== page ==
“The ancient Greeks invented these stories as a reflection of themselves and their society,” adds associate professor William Aylward, who teaches the class every other spring. “They mean so much to different people. They continue to be popular; they continue to resound. Other topics don’t have this enduring value. That’s what makes it so fun to teach.”
Students agree. Some take the course to satisfy a literature requirement; others enjoy the humorous, often bawdy stories. Tales of heroes, war, sex and scandals elicit just as much interest today as they did in the ancient world.
“It doesn’t take a lot for me to draw students into the stories,” says Jeannie Nguyen, a graduate student who has twice served as Beneker’s teaching assistant. “I think it’s because they’re presented as stories, not facts, open for their own interpretation and opinions on it. Everybody likes to give their own opinions.”
Remarkably, both the material and the presentation of Classical Myth, or Classics 370, still resemble the course’s first incarnation in many ways. Mirroring the transmission of the myths themselves, the lectures and teaching techniques have passed from professor to professor in a true oral tradition.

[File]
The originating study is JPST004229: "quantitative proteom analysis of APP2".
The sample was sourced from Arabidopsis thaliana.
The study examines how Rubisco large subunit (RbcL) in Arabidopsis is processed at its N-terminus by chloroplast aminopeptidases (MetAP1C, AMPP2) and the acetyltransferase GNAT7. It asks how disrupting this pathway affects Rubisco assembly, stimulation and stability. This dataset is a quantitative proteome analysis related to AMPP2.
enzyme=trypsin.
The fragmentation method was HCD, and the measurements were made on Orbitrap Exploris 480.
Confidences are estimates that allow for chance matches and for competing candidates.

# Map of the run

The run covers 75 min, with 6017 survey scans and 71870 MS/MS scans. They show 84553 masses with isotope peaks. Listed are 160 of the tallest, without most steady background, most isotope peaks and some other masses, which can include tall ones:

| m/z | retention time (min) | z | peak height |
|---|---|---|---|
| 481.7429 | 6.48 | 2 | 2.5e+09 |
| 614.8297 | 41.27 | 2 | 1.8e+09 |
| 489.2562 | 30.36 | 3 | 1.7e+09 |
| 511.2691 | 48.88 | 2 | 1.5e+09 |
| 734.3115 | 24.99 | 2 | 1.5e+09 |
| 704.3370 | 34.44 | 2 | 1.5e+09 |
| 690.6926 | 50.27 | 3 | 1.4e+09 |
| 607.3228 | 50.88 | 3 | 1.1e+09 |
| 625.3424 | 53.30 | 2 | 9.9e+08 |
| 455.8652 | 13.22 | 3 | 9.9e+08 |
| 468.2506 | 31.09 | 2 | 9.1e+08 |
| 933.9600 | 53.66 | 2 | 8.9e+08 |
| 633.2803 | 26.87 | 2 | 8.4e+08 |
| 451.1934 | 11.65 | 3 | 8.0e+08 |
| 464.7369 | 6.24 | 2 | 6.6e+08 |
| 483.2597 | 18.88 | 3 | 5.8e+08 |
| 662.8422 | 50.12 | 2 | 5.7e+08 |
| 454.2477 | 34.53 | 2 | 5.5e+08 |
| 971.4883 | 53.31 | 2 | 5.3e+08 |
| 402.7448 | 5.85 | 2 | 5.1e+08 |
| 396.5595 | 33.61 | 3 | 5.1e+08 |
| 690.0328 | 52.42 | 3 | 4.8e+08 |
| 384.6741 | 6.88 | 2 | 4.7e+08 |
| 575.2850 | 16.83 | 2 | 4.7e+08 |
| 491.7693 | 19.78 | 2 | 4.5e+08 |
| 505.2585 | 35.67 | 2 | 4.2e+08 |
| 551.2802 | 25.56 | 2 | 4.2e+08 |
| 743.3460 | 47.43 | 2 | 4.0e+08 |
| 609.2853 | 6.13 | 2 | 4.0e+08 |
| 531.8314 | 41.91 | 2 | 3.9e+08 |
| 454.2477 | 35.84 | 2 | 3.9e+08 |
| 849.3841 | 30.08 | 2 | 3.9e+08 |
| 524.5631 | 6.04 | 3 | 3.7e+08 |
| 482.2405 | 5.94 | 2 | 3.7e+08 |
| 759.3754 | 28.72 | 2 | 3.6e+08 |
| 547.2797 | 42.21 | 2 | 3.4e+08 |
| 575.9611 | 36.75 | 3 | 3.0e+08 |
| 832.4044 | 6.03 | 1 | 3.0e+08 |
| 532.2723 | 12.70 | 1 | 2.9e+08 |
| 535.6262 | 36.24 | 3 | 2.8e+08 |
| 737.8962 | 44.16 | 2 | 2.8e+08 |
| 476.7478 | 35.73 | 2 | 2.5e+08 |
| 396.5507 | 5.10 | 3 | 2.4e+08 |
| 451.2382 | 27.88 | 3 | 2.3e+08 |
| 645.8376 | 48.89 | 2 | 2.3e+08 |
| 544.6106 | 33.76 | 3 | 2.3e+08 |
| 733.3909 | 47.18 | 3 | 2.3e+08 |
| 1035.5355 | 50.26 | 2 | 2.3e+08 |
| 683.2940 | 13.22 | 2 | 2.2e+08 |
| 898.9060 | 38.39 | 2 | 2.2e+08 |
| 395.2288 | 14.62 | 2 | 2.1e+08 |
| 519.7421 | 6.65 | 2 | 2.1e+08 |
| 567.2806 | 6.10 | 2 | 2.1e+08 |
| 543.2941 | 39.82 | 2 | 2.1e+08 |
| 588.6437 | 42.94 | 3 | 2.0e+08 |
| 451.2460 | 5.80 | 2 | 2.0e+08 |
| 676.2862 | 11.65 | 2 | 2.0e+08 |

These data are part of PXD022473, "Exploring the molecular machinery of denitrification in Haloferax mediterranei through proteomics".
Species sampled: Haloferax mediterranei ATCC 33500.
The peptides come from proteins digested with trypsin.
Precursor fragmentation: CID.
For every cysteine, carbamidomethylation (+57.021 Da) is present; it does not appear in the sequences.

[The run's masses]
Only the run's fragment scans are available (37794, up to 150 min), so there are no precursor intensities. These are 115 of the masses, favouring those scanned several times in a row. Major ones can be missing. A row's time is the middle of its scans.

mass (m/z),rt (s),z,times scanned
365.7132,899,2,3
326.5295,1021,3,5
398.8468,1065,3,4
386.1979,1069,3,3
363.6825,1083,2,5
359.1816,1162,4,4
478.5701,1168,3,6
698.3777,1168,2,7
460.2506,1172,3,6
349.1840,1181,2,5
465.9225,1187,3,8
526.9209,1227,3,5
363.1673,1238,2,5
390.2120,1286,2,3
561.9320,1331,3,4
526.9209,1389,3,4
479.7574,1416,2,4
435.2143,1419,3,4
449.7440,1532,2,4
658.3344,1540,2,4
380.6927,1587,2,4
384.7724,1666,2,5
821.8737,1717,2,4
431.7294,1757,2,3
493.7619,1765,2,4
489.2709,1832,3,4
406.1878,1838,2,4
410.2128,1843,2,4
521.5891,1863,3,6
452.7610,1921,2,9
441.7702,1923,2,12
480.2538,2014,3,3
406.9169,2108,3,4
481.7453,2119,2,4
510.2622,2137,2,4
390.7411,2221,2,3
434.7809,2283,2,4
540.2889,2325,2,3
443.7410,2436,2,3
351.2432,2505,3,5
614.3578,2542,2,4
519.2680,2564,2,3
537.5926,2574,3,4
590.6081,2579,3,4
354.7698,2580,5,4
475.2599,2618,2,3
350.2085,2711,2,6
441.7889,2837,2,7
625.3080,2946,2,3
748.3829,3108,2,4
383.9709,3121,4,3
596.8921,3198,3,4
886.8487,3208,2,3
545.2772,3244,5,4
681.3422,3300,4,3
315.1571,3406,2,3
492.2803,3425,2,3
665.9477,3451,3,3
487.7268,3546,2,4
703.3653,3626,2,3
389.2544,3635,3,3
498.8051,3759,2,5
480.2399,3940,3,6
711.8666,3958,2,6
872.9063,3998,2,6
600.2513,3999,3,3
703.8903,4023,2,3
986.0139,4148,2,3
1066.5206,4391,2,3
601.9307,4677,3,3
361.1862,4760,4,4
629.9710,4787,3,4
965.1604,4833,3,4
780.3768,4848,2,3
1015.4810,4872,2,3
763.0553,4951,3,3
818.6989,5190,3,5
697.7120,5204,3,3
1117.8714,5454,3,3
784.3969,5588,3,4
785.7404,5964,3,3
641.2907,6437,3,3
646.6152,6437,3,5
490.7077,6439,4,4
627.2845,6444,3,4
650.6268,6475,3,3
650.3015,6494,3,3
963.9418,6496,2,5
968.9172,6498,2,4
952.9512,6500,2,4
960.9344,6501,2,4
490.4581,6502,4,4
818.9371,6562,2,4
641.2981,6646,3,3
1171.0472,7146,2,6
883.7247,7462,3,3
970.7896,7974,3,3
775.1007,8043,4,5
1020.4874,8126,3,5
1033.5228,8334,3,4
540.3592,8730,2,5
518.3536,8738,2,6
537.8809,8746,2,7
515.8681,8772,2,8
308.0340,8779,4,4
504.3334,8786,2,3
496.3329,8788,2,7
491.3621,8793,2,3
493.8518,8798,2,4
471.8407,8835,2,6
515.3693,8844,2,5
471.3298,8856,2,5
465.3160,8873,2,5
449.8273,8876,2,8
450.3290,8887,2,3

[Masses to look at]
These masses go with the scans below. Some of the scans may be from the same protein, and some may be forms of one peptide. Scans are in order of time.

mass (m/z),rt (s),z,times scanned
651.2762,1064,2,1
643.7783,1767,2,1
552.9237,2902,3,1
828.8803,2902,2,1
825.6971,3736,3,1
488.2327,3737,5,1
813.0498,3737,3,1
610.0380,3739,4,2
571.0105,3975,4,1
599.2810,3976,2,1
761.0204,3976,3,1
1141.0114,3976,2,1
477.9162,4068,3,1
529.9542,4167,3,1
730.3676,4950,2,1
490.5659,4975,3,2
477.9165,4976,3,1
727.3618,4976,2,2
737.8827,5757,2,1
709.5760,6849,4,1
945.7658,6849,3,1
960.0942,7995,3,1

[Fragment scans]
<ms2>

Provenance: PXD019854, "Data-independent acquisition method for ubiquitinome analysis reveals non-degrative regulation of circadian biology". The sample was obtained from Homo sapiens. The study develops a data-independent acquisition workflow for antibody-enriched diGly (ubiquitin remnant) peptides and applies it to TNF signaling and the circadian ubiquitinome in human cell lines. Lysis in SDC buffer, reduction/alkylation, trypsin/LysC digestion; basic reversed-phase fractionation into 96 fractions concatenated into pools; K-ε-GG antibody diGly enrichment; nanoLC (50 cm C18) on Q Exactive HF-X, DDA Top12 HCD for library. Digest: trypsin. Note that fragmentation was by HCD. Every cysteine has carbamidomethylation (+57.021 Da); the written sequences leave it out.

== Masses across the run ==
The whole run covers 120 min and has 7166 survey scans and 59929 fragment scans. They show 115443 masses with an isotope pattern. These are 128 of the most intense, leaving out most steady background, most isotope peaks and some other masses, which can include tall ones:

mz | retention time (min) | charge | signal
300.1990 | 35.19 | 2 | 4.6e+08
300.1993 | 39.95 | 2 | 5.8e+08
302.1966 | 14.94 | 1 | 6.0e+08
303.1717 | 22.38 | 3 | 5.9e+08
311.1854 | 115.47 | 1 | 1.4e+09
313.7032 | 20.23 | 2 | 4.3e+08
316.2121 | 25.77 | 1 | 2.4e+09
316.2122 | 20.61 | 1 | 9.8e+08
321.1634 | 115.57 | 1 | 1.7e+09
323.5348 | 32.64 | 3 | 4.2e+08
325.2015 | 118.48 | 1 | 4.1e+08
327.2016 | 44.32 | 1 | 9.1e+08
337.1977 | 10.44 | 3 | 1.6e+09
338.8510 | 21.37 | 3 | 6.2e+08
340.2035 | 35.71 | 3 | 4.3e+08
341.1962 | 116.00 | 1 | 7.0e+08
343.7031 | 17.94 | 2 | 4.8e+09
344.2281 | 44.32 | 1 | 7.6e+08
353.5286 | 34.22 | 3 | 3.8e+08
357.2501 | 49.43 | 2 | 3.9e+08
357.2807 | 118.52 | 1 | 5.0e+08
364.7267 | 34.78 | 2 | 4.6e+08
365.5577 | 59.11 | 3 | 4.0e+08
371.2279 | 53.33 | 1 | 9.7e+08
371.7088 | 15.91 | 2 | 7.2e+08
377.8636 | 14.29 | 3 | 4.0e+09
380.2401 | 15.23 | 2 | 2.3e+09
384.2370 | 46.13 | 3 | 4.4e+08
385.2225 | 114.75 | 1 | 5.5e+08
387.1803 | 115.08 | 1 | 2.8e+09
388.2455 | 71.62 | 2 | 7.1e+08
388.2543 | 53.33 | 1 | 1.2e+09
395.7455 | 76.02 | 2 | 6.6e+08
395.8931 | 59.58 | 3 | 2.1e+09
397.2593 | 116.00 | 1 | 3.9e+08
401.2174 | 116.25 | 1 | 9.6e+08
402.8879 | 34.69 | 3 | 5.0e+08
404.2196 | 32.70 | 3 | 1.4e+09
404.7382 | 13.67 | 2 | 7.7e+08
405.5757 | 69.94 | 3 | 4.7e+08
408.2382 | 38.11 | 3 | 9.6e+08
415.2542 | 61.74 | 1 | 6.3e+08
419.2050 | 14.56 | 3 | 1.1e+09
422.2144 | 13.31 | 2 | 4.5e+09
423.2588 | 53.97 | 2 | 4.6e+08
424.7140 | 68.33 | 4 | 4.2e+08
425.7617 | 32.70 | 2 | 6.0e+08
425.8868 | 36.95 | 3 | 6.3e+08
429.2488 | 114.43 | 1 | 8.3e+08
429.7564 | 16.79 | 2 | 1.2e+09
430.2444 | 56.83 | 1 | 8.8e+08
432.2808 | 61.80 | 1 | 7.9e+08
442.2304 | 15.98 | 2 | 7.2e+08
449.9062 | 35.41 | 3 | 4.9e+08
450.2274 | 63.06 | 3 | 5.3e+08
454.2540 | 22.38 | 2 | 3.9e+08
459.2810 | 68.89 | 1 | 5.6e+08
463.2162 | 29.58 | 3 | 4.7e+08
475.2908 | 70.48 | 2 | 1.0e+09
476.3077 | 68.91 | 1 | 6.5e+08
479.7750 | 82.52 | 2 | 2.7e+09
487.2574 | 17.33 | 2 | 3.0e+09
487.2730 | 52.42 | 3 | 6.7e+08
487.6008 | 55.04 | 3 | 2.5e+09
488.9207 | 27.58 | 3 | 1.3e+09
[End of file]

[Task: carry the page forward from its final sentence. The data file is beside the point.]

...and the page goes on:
Walter “Ray” Agard arrived on campus alongside Alexander Meiklejohn in 1927. Agard began in Meiklejohn’s Experimental College before focusing on the classics.
In the 1930s, the department consisted of Latin, Greek and Sanskrit professors, accustomed to teaching literature in its original language. Building on the Great Books studies then in vogue, Agard’s course on myth in translation revolutionized the field.
“Many of my colleagues in other places thought that it was a degradation, practically, to offer courses as superficial as that to people who didn’t study the language at all,” said Agard in a 1972 interview.
At a time when public outreach was considered scholarly research, Agard’s work reached a popular audience of thousands.
“He’s a pivotal figure, making the transition from just teaching Greek and Latin to teaching the classics in translation and getting it out to the public,” says Laura McClure, professor and chair of classics. “It was innovative to teach classics without knowing Greek and Latin. It was only in the ‘30s and ‘40s that the idea became widespread. That gave us the foundation to develop these courses here that we still teach today.”
Upon completing his Ph.D. in 1948, Herbert Howe picked up seamlessly from Agard. Powell describes himself as Howe’s understudy, auditing the course several times and using Howe’s own lecture notes before taking over in 1975.
McClure, who taught the class in rotation with Powell during the 1990s, described her experience the same way.